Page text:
Yesterday, «MARI», the new, central European platform for the exchange of fast tertiary control energy, went into operation and the first European transmission system operators connected to the platform. As a founding member of the platform, Swissgrid has successfully completed all operational tests and is ready to participate. However, due to the political situation in the relationship between Switzerland and the EU and legal differences of opinion, Switzerland cannot be connected to the central MARI platform until further notice. Swissgrid has nevertheless implemented the necessary adaptation of the Swiss balancing energy market as planned to ensure that Switzerland is compatible with the new European platforms at least at the technical level.
With MARI, the «Manually Activated Reserves Initiative», Swissgrid and various members of the Association of European Network of Transmission System Operators for Electricity (ENSTO-E) have created a further platform for the cross-border exchange of control energy. The MARI platform enables the auctioning, billing, and monitoring of fast tertiary control energy (activation time of 12.5 minutes and delivery time of 15 minutes) within the European internal electricity market. The aim is to ensure more efficient procurement and more reliable provision of control energy at lower costs. The active participation of Swissgrid in MARI would help increase system security, as more control energy would be available than on the national market. It would also lead to lower costs for control energy. Above all, however, active participation by Swissgrid and Switzerland would result in better integration in the European interconnected grid.
Other control energy platforms
For Swissgrid, system security in Switzerland and thus in the European interconnected grid has top priority. Swissgrid therefore works closely with European partners to continuously develop and optimise grid operations. TERRE (Trans European Replacement Reserve Exchange), a European platform for the exchange of slow tertiary control energy (activation time of 30 minutes and delivery time of up to one hour), was put into operation in October 2020. PICASSO (Platform for the International Coordination of Automated Frequency Restoration and Stable System Operation), the European platform for the exchange of secondary control energy, also went into operation in June 2022. Although Swissgrid fulfils the technical requirements for both PICASSO and MARI, Switzerland has not yet been connected to the central platforms due to the political situation in the relationship between Switzerland and the EU and legal differences of opinion.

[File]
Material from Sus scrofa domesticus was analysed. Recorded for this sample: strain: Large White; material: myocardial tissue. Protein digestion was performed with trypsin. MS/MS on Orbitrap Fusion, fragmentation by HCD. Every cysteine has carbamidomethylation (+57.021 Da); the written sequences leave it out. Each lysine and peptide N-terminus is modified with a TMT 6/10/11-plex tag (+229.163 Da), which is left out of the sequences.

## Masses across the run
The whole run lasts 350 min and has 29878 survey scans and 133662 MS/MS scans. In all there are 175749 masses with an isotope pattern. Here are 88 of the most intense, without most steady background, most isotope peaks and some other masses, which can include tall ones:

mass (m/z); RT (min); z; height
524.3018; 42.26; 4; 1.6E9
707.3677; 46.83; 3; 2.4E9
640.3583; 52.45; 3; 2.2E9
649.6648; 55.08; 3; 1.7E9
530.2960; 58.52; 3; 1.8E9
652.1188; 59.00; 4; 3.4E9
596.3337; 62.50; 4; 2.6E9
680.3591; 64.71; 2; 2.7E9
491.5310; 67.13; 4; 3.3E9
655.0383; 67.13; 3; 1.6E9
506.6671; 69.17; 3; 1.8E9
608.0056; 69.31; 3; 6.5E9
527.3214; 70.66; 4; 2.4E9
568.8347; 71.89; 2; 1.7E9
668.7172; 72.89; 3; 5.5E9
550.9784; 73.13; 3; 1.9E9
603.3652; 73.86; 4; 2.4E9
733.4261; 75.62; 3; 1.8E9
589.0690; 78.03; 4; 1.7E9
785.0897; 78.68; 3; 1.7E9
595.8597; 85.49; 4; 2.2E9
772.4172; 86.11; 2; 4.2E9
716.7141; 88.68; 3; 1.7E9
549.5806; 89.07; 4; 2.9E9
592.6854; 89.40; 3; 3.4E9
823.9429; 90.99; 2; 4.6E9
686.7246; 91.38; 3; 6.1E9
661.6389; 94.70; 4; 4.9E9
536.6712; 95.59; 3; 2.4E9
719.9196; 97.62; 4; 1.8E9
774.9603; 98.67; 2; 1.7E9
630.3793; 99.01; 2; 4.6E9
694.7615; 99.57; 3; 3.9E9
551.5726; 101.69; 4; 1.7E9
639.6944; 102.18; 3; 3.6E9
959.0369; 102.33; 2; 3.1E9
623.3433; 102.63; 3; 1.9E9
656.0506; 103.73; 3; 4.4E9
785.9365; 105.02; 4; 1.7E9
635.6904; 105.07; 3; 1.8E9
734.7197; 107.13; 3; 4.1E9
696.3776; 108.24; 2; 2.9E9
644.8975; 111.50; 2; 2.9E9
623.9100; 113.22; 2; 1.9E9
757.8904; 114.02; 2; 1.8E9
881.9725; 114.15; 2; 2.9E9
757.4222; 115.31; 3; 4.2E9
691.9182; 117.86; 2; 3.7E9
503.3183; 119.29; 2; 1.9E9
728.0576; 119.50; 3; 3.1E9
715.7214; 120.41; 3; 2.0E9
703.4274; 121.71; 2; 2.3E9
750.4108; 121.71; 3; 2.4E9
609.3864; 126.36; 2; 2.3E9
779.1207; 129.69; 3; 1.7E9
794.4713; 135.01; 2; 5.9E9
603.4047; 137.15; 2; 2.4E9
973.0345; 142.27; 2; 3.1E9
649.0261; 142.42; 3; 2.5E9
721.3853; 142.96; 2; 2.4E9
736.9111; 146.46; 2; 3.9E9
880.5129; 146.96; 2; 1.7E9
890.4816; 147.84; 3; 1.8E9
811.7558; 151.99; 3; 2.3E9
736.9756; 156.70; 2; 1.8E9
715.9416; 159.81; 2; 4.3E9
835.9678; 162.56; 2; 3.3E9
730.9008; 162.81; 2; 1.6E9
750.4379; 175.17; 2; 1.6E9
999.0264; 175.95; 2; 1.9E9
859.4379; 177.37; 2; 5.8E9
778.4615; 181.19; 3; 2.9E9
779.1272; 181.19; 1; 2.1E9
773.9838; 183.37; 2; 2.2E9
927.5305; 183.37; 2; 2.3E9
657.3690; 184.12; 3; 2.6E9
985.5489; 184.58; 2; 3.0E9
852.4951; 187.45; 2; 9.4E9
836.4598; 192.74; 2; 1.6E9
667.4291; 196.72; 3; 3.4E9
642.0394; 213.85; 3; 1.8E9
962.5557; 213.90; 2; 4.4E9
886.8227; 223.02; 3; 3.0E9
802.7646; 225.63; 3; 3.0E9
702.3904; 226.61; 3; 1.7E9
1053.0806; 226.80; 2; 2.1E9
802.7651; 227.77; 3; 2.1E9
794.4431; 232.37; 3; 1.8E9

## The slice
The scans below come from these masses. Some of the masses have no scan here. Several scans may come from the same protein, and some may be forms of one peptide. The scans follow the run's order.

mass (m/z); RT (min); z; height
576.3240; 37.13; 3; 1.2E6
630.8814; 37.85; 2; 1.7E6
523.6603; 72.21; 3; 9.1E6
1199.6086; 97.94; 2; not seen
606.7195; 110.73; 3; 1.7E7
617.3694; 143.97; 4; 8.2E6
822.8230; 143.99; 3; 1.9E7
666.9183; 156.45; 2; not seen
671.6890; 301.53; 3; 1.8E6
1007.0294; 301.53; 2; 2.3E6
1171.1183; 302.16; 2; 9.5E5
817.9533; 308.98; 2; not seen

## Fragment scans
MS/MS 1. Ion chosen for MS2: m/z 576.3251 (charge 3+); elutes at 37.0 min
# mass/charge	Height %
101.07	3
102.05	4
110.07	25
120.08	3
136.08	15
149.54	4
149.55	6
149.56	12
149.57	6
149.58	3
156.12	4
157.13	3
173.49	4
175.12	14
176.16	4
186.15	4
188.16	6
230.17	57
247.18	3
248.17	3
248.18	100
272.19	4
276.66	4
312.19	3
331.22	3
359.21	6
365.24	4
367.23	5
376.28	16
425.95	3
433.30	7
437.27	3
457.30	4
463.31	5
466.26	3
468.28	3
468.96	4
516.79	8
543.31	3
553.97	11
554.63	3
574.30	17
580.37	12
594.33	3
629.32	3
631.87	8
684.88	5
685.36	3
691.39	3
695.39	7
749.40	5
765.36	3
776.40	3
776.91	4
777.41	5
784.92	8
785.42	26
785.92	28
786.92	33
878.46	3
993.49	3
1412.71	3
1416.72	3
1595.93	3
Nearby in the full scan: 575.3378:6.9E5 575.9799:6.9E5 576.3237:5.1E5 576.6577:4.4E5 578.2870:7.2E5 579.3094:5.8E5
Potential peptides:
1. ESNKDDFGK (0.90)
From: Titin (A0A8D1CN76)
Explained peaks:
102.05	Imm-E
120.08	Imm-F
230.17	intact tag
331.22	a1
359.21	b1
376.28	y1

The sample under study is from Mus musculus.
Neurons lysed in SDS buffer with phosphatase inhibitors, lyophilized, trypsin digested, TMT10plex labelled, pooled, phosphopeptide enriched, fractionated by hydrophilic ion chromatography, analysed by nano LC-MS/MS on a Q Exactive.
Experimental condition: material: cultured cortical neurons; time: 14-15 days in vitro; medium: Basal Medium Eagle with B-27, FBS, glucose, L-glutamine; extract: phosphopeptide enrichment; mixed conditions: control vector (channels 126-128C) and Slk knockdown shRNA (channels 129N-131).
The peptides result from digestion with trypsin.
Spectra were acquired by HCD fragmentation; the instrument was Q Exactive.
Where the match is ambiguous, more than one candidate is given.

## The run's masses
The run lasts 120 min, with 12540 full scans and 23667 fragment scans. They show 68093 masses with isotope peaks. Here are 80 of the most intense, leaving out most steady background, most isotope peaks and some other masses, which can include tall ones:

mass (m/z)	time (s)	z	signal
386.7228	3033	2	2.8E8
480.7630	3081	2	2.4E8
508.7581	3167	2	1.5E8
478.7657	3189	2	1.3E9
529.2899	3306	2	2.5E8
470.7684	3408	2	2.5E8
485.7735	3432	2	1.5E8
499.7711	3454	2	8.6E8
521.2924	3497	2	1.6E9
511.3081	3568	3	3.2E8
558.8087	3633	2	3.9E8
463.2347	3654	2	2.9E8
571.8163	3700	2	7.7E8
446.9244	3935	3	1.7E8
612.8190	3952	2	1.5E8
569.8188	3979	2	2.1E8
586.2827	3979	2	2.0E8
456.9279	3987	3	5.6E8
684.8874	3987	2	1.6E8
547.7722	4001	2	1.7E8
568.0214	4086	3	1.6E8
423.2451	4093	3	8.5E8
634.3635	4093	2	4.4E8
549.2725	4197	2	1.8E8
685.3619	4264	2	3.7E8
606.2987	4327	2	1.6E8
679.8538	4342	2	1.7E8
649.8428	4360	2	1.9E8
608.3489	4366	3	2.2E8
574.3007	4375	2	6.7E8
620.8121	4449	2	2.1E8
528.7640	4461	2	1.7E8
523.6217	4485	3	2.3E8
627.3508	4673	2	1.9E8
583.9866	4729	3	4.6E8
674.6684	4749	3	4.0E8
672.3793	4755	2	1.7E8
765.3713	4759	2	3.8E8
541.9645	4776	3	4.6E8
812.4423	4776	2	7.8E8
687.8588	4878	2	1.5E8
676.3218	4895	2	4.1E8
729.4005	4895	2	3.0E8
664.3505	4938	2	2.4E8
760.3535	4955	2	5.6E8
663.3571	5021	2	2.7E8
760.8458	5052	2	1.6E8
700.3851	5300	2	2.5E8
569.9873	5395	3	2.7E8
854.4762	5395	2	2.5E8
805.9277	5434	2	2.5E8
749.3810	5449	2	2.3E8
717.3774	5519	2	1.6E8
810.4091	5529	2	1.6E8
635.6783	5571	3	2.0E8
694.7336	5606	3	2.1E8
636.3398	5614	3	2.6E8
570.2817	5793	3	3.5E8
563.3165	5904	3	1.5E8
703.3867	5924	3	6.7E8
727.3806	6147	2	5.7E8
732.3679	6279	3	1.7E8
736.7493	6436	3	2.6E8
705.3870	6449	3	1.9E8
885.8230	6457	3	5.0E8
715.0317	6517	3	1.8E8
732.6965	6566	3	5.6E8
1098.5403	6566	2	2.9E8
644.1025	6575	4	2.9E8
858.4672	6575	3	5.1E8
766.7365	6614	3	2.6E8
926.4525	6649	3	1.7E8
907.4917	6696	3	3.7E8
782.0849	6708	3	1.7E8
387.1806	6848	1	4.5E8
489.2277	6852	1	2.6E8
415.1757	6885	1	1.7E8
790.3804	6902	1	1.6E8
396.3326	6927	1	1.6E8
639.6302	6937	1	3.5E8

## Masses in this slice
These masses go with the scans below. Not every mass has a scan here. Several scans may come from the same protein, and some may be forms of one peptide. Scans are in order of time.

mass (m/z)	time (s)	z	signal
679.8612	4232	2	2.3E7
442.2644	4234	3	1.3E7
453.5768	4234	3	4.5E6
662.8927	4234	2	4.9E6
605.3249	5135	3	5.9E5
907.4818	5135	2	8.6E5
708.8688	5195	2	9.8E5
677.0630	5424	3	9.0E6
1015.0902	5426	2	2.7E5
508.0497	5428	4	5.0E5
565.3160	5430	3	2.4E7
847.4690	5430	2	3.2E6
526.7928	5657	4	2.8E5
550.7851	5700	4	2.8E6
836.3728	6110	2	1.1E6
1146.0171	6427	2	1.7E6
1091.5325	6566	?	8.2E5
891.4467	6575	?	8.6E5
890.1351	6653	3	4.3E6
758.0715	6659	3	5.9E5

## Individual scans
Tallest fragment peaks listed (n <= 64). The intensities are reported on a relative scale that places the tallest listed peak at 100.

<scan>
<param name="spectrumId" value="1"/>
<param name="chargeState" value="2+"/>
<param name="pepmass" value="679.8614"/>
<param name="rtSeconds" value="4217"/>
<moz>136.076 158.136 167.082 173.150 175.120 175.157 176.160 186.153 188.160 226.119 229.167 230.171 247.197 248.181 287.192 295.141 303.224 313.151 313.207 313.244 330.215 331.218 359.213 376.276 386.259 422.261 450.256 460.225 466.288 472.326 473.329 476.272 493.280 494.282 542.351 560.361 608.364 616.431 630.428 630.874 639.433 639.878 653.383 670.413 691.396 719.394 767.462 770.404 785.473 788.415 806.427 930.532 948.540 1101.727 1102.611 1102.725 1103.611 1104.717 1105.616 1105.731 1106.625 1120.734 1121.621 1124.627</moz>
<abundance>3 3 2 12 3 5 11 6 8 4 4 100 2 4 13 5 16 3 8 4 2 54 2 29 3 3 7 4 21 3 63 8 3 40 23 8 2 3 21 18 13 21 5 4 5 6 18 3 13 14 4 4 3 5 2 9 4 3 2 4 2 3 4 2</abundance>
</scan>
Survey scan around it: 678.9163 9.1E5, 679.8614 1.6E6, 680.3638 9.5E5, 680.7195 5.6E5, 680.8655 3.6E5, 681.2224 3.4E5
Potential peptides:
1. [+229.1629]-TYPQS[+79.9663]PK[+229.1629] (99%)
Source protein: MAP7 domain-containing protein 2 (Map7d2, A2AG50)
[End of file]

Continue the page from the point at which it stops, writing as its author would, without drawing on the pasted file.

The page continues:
Threat of exclusion of Switzerland
According to EU Commission Regulation 2017/2195 establishing an Electricity Balancing Guideline (EB GL), Switzerland's participation in TERRE, MARI and PICASSO is only possible if an electricity agreement is in place or if the EU Commission agrees to Swissgrid's participation for reasons of system security. From the EU Commission’s perspective, Swissgrid’s participation breaches the Electricity Balancing Guideline (Art. 1.6 and 1.7 EB GL), as the EU Commission has not given its consent and, in its opinion, the preconditions for a positive decision are not in place. Swissgrid shares neither this legal opinion nor the technical assessment of the consequences of Swissgrid's non-participation. However, Swissgrid cannot currently force access to the platforms. For this reason, Switzerland has not yet been connected to PICASSO and MARI. Swissgrid is nevertheless committed to grid stability in Switzerland and Europe and therefore guarantees technical compatibility for the cross-border exchange of balancing energy.
What is control energy, and what is it used for?
Electricity demand can differ significantly depending on the time of day. In the grid control rooms in Aarau and Prilly, Swissgrid ensures 24/7 that the balance between generation and consumption is maintained and that reserves are available at all times to compensate for frequency fluctuations and imbalances in the Swiss control area. These reserves are held as control power in order to immediately stabilise the grid in the event of disturbances.
Control energy is the energy that a grid operator needs to balance unforeseen fluctuations in the grid. The grid frequency can fluctuate and be destabilised in both directions: if electricity consumption exceeds the supply, positive control energy is needed to establish equilibrium. This means that either more electricity needs to be quickly generated and fed into the grid, or electricity consumption needs to be reduced. Conversely, where supply is too high and demand for electricity is too low, negative control energy is used – electricity consumption is rapidly increased, or electricity generation needs to be reduced.
Three control energy qualities with different activation speeds are available to the transmission system operators. Primary control energy can be accessed within 30 seconds to rapidly stabilise the grid. If this fails to balance a frequency deviation, the central load frequency controller activates secondary control energy within five minutes. If primary and secondary control energy are not sufficient, tertiary control energy is available within 15 minutes.